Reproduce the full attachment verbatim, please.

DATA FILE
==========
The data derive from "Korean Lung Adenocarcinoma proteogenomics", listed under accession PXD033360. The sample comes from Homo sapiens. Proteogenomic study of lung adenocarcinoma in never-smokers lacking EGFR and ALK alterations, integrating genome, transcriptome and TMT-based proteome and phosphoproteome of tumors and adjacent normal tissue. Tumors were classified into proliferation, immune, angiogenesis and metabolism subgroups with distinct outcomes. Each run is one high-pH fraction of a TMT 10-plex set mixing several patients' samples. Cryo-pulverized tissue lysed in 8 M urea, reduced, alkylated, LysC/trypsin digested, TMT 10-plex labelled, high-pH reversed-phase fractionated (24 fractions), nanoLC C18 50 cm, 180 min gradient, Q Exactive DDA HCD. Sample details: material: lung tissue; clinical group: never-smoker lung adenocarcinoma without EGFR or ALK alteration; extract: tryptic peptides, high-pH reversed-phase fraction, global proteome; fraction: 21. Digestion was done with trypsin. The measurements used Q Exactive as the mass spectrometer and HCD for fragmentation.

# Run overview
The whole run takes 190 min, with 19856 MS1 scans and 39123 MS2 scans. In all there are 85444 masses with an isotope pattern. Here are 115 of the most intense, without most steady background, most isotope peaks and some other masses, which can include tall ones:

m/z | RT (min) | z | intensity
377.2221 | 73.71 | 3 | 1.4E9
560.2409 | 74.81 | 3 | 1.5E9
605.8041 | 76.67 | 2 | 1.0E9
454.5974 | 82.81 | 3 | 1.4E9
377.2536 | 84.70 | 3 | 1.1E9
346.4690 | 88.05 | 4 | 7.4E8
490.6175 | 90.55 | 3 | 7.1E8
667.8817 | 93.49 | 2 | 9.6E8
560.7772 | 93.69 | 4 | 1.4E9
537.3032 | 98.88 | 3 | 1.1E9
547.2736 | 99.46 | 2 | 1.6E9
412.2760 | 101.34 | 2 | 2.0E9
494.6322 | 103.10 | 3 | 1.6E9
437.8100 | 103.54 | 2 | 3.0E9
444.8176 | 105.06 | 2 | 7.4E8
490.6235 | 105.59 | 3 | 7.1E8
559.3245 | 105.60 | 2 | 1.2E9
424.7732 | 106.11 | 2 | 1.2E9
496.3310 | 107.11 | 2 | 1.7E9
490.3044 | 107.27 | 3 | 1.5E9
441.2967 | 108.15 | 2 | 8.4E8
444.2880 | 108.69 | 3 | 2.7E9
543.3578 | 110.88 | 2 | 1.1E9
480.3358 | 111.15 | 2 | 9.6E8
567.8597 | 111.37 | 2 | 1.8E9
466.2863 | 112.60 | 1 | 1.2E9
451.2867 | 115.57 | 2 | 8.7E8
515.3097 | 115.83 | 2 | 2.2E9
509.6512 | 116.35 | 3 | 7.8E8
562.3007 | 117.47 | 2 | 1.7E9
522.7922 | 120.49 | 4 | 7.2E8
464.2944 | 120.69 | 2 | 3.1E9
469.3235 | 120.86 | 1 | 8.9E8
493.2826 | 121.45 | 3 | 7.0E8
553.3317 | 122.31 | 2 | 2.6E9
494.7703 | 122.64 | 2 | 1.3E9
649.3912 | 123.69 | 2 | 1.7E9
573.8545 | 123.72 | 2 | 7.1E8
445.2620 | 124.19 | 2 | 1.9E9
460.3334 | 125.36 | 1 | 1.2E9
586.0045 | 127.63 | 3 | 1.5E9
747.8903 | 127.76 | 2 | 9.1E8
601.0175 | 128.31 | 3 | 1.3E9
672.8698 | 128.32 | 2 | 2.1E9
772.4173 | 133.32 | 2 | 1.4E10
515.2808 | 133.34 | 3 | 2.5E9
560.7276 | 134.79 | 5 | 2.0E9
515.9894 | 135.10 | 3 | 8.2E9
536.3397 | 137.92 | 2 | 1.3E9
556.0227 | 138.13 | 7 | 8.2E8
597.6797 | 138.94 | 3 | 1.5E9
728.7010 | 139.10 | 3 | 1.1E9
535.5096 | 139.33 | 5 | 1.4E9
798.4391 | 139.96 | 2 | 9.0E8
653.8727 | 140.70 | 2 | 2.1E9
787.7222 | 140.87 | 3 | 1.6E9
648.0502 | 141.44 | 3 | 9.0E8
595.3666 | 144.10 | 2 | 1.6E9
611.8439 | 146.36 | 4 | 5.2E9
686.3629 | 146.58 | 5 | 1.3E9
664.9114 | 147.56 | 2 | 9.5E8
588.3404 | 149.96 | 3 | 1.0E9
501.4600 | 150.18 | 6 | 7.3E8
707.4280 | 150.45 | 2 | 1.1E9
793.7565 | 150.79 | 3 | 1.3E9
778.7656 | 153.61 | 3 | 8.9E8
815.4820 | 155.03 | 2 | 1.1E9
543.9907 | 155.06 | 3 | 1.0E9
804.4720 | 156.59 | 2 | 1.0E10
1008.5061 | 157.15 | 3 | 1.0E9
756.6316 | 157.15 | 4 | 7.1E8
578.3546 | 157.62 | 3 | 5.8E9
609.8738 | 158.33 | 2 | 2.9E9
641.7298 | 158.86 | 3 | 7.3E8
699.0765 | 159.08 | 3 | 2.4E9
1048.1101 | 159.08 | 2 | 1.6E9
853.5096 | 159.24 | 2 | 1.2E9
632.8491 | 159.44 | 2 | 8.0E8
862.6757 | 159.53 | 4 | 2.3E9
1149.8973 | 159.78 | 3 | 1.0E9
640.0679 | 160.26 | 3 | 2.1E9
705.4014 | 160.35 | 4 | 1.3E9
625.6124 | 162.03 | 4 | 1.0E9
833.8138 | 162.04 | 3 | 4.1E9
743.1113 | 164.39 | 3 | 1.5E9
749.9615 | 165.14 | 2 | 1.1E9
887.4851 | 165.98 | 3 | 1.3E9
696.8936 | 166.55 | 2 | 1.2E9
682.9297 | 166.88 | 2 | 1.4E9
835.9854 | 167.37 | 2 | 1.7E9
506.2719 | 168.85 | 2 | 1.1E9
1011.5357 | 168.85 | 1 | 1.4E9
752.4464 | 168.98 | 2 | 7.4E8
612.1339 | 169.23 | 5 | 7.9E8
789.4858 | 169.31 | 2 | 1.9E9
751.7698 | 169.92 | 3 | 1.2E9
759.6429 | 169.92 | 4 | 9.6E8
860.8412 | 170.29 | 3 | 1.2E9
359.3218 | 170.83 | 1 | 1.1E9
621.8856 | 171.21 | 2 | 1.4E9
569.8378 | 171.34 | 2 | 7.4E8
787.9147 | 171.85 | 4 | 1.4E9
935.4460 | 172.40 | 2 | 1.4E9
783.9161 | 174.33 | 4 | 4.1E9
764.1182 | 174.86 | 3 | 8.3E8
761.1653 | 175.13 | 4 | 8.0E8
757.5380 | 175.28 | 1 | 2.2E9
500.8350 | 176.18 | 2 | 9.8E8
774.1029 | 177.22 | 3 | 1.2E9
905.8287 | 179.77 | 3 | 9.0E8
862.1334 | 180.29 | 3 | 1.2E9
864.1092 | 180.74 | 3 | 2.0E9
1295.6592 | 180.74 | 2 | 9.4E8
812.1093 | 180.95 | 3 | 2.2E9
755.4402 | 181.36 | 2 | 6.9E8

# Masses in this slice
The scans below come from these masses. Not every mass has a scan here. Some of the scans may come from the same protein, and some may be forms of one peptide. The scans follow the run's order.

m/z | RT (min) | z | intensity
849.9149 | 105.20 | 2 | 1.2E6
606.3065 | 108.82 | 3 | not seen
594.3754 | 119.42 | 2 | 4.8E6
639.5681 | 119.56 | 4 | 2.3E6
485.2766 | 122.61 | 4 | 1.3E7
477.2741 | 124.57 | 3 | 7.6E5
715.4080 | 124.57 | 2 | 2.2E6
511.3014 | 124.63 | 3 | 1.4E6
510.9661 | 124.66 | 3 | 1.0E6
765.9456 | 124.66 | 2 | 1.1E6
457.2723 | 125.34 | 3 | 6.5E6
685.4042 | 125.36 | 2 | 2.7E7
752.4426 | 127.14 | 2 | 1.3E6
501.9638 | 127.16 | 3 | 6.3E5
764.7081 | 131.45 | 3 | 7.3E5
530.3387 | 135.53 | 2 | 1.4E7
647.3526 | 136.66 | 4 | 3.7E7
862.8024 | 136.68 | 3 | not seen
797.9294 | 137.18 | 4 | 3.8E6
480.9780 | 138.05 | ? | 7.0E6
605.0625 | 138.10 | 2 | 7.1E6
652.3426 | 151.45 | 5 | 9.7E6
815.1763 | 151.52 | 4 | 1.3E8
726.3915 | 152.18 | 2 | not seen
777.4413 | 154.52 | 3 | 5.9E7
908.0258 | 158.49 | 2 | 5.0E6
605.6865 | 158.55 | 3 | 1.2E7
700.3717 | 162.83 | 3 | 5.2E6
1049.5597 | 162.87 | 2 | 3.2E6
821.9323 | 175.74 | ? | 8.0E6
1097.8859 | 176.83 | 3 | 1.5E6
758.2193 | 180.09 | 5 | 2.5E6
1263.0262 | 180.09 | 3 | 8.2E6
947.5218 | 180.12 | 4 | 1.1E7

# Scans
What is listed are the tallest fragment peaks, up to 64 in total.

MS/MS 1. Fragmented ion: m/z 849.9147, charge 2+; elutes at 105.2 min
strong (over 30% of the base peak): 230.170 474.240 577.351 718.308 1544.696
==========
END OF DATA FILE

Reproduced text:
The data derive from "Korean Lung Adenocarcinoma proteogenomics", listed under accession PXD033360. The sample comes from Homo sapiens. Proteogenomic study of lung adenocarcinoma in never-smokers lacking EGFR and ALK alterations, integrating genome, transcriptome and TMT-based proteome and phosphoproteome of tumors and adjacent normal tissue. Tumors were classified into proliferation, immune, angiogenesis and metabolism subgroups with distinct outcomes. Each run is one high-pH fraction of a TMT 10-plex set mixing several patients' samples. Cryo-pulverized tissue lysed in 8 M urea, reduced, alkylated, LysC/trypsin digested, TMT 10-plex labelled, high-pH reversed-phase fractionated (24 fractions), nanoLC C18 50 cm, 180 min gradient, Q Exactive DDA HCD. Sample details: material: lung tissue; clinical group: never-smoker lung adenocarcinoma without EGFR or ALK alteration; extract: tryptic peptides, high-pH reversed-phase fraction, global proteome; fraction: 21. Digestion was done with trypsin. The measurements used Q Exactive as the mass spectrometer and HCD for fragmentation.

# Run overview
The whole run takes 190 min, with 19856 MS1 scans and 39123 MS2 scans. In all there are 85444 masses with an isotope pattern. Here are 115 of the most intense, without most steady background, most isotope peaks and some other masses, which can include tall ones:

m/z | RT (min) | z | intensity
377.2221 | 73.71 | 3 | 1.4E9
560.2409 | 74.81 | 3 | 1.5E9
605.8041 | 76.67 | 2 | 1.0E9
454.5974 | 82.81 | 3 | 1.4E9
377.2536 | 84.70 | 3 | 1.1E9
346.4690 | 88.05 | 4 | 7.4E8
490.6175 | 90.55 | 3 | 7.1E8
667.8817 | 93.49 | 2 | 9.6E8
560.7772 | 93.69 | 4 | 1.4E9
537.3032 | 98.88 | 3 | 1.1E9
547.2736 | 99.46 | 2 | 1.6E9
412.2760 | 101.34 | 2 | 2.0E9
494.6322 | 103.10 | 3 | 1.6E9
437.8100 | 103.54 | 2 | 3.0E9
444.8176 | 105.06 | 2 | 7.4E8
490.6235 | 105.59 | 3 | 7.1E8
559.3245 | 105.60 | 2 | 1.2E9
424.7732 | 106.11 | 2 | 1.2E9
496.3310 | 107.11 | 2 | 1.7E9
490.3044 | 107.27 | 3 | 1.5E9
441.2967 | 108.15 | 2 | 8.4E8
444.2880 | 108.69 | 3 | 2.7E9
543.3578 | 110.88 | 2 | 1.1E9
480.3358 | 111.15 | 2 | 9.6E8
567.8597 | 111.37 | 2 | 1.8E9
466.2863 | 112.60 | 1 | 1.2E9
451.2867 | 115.57 | 2 | 8.7E8
515.3097 | 115.83 | 2 | 2.2E9
509.6512 | 116.35 | 3 | 7.8E8
562.3007 | 117.47 | 2 | 1.7E9
522.7922 | 120.49 | 4 | 7.2E8
464.2944 | 120.69 | 2 | 3.1E9
469.3235 | 120.86 | 1 | 8.9E8
493.2826 | 121.45 | 3 | 7.0E8
553.3317 | 122.31 | 2 | 2.6E9
494.7703 | 122.64 | 2 | 1.3E9
649.3912 | 123.69 | 2 | 1.7E9
573.8545 | 123.72 | 2 | 7.1E8
445.2620 | 124.19 | 2 | 1.9E9
460.3334 | 125.36 | 1 | 1.2E9
586.0045 | 127.63 | 3 | 1.5E9
747.8903 | 127.76 | 2 | 9.1E8
601.0175 | 128.31 | 3 | 1.3E9
672.8698 | 128.32 | 2 | 2.1E9
772.4173 | 133.32 | 2 | 1.4E10
515.2808 | 133.34 | 3 | 2.5E9
560.7276 | 134.79 | 5 | 2.0E9
515.9894 | 135.10 | 3 | 8.2E9
536.3397 | 137.92 | 2 | 1.3E9
556.0227 | 138.13 | 7 | 8.2E8
597.6797 | 138.94 | 3 | 1.5E9
728.7010 | 139.10 | 3 | 1.1E9
535.5096 | 139.33 | 5 | 1.4E9
798.4391 | 139.96 | 2 | 9.0E8
653.8727 | 140.70 | 2 | 2.1E9
787.7222 | 140.87 | 3 | 1.6E9
648.0502 | 141.44 | 3 | 9.0E8
595.3666 | 144.10 | 2 | 1.6E9
611.8439 | 146.36 | 4 | 5.2E9
686.3629 | 146.58 | 5 | 1.3E9
664.9114 | 147.56 | 2 | 9.5E8
588.3404 | 149.96 | 3 | 1.0E9
501.4600 | 150.18 | 6 | 7.3E8
707.4280 | 150.45 | 2 | 1.1E9
793.7565 | 150.79 | 3 | 1.3E9
778.7656 | 153.61 | 3 | 8.9E8
815.4820 | 155.03 | 2 | 1.1E9
543.9907 | 155.06 | 3 | 1.0E9
804.4720 | 156.59 | 2 | 1.0E10
1008.5061 | 157.15 | 3 | 1.0E9
756.6316 | 157.15 | 4 | 7.1E8
578.3546 | 157.62 | 3 | 5.8E9
609.8738 | 158.33 | 2 | 2.9E9
641.7298 | 158.86 | 3 | 7.3E8
699.0765 | 159.08 | 3 | 2.4E9
1048.1101 | 159.08 | 2 | 1.6E9
853.5096 | 159.24 | 2 | 1.2E9
632.8491 | 159.44 | 2 | 8.0E8
862.6757 | 159.53 | 4 | 2.3E9
1149.8973 | 159.78 | 3 | 1.0E9
640.0679 | 160.26 | 3 | 2.1E9
705.4014 | 160.35 | 4 | 1.3E9
625.6124 | 162.03 | 4 | 1.0E9
833.8138 | 162.04 | 3 | 4.1E9
743.1113 | 164.39 | 3 | 1.5E9
749.9615 | 165.14 | 2 | 1.1E9
887.4851 | 165.98 | 3 | 1.3E9
696.8936 | 166.55 | 2 | 1.2E9
682.9297 | 166.88 | 2 | 1.4E9
835.9854 | 167.37 | 2 | 1.7E9
506.2719 | 168.85 | 2 | 1.1E9
1011.5357 | 168.85 | 1 | 1.4E9
752.4464 | 168.98 | 2 | 7.4E8
612.1339 | 169.23 | 5 | 7.9E8
789.4858 | 169.31 | 2 | 1.9E9
751.7698 | 169.92 | 3 | 1.2E9
759.6429 | 169.92 | 4 | 9.6E8
860.8412 | 170.29 | 3 | 1.2E9
359.3218 | 170.83 | 1 | 1.1E9
621.8856 | 171.21 | 2 | 1.4E9
569.8378 | 171.34 | 2 | 7.4E8
787.9147 | 171.85 | 4 | 1.4E9
935.4460 | 172.40 | 2 | 1.4E9
783.9161 | 174.33 | 4 | 4.1E9
764.1182 | 174.86 | 3 | 8.3E8
761.1653 | 175.13 | 4 | 8.0E8
757.5380 | 175.28 | 1 | 2.2E9
500.8350 | 176.18 | 2 | 9.8E8
774.1029 | 177.22 | 3 | 1.2E9
905.8287 | 179.77 | 3 | 9.0E8
862.1334 | 180.29 | 3 | 1.2E9
864.1092 | 180.74 | 3 | 2.0E9
1295.6592 | 180.74 | 2 | 9.4E8
812.1093 | 180.95 | 3 | 2.2E9
755.4402 | 181.36 | 2 | 6.9E8

# Masses in this slice
The scans below come from these masses. Not every mass has a scan here. Some of the scans may come from the same protein, and some may be forms of one peptide. The scans follow the run's order.

m/z | RT (min) | z | intensity
849.9149 | 105.20 | 2 | 1.2E6
606.3065 | 108.82 | 3 | not seen
594.3754 | 119.42 | 2 | 4.8E6
639.5681 | 119.56 | 4 | 2.3E6
485.2766 | 122.61 | 4 | 1.3E7
477.2741 | 124.57 | 3 | 7.6E5
715.4080 | 124.57 | 2 | 2.2E6
511.3014 | 124.63 | 3 | 1.4E6
510.9661 | 124.66 | 3 | 1.0E6
765.9456 | 124.66 | 2 | 1.1E6
457.2723 | 125.34 | 3 | 6.5E6
685.4042 | 125.36 | 2 | 2.7E7
752.4426 | 127.14 | 2 | 1.3E6
501.9638 | 127.16 | 3 | 6.3E5
764.7081 | 131.45 | 3 | 7.3E5
530.3387 | 135.53 | 2 | 1.4E7
647.3526 | 136.66 | 4 | 3.7E7
862.8024 | 136.68 | 3 | not seen
797.9294 | 137.18 | 4 | 3.8E6
480.9780 | 138.05 | ? | 7.0E6
605.0625 | 138.10 | 2 | 7.1E6
652.3426 | 151.45 | 5 | 9.7E6
815.1763 | 151.52 | 4 | 1.3E8
726.3915 | 152.18 | 2 | not seen
777.4413 | 154.52 | 3 | 5.9E7
908.0258 | 158.49 | 2 | 5.0E6
605.6865 | 158.55 | 3 | 1.2E7
700.3717 | 162.83 | 3 | 5.2E6
1049.5597 | 162.87 | 2 | 3.2E6
821.9323 | 175.74 | ? | 8.0E6
1097.8859 | 176.83 | 3 | 1.5E6
758.2193 | 180.09 | 5 | 2.5E6
1263.0262 | 180.09 | 3 | 8.2E6
947.5218 | 180.12 | 4 | 1.1E7

# Scans
What is listed are the tallest fragment peaks, up to 64 in total.

MS/MS 1. Fragmented ion: m/z 849.9147, charge 2+; elutes at 105.2 min
strong (over 30% of the base peak): 230.170 474.240 577.351 718.308 1544.696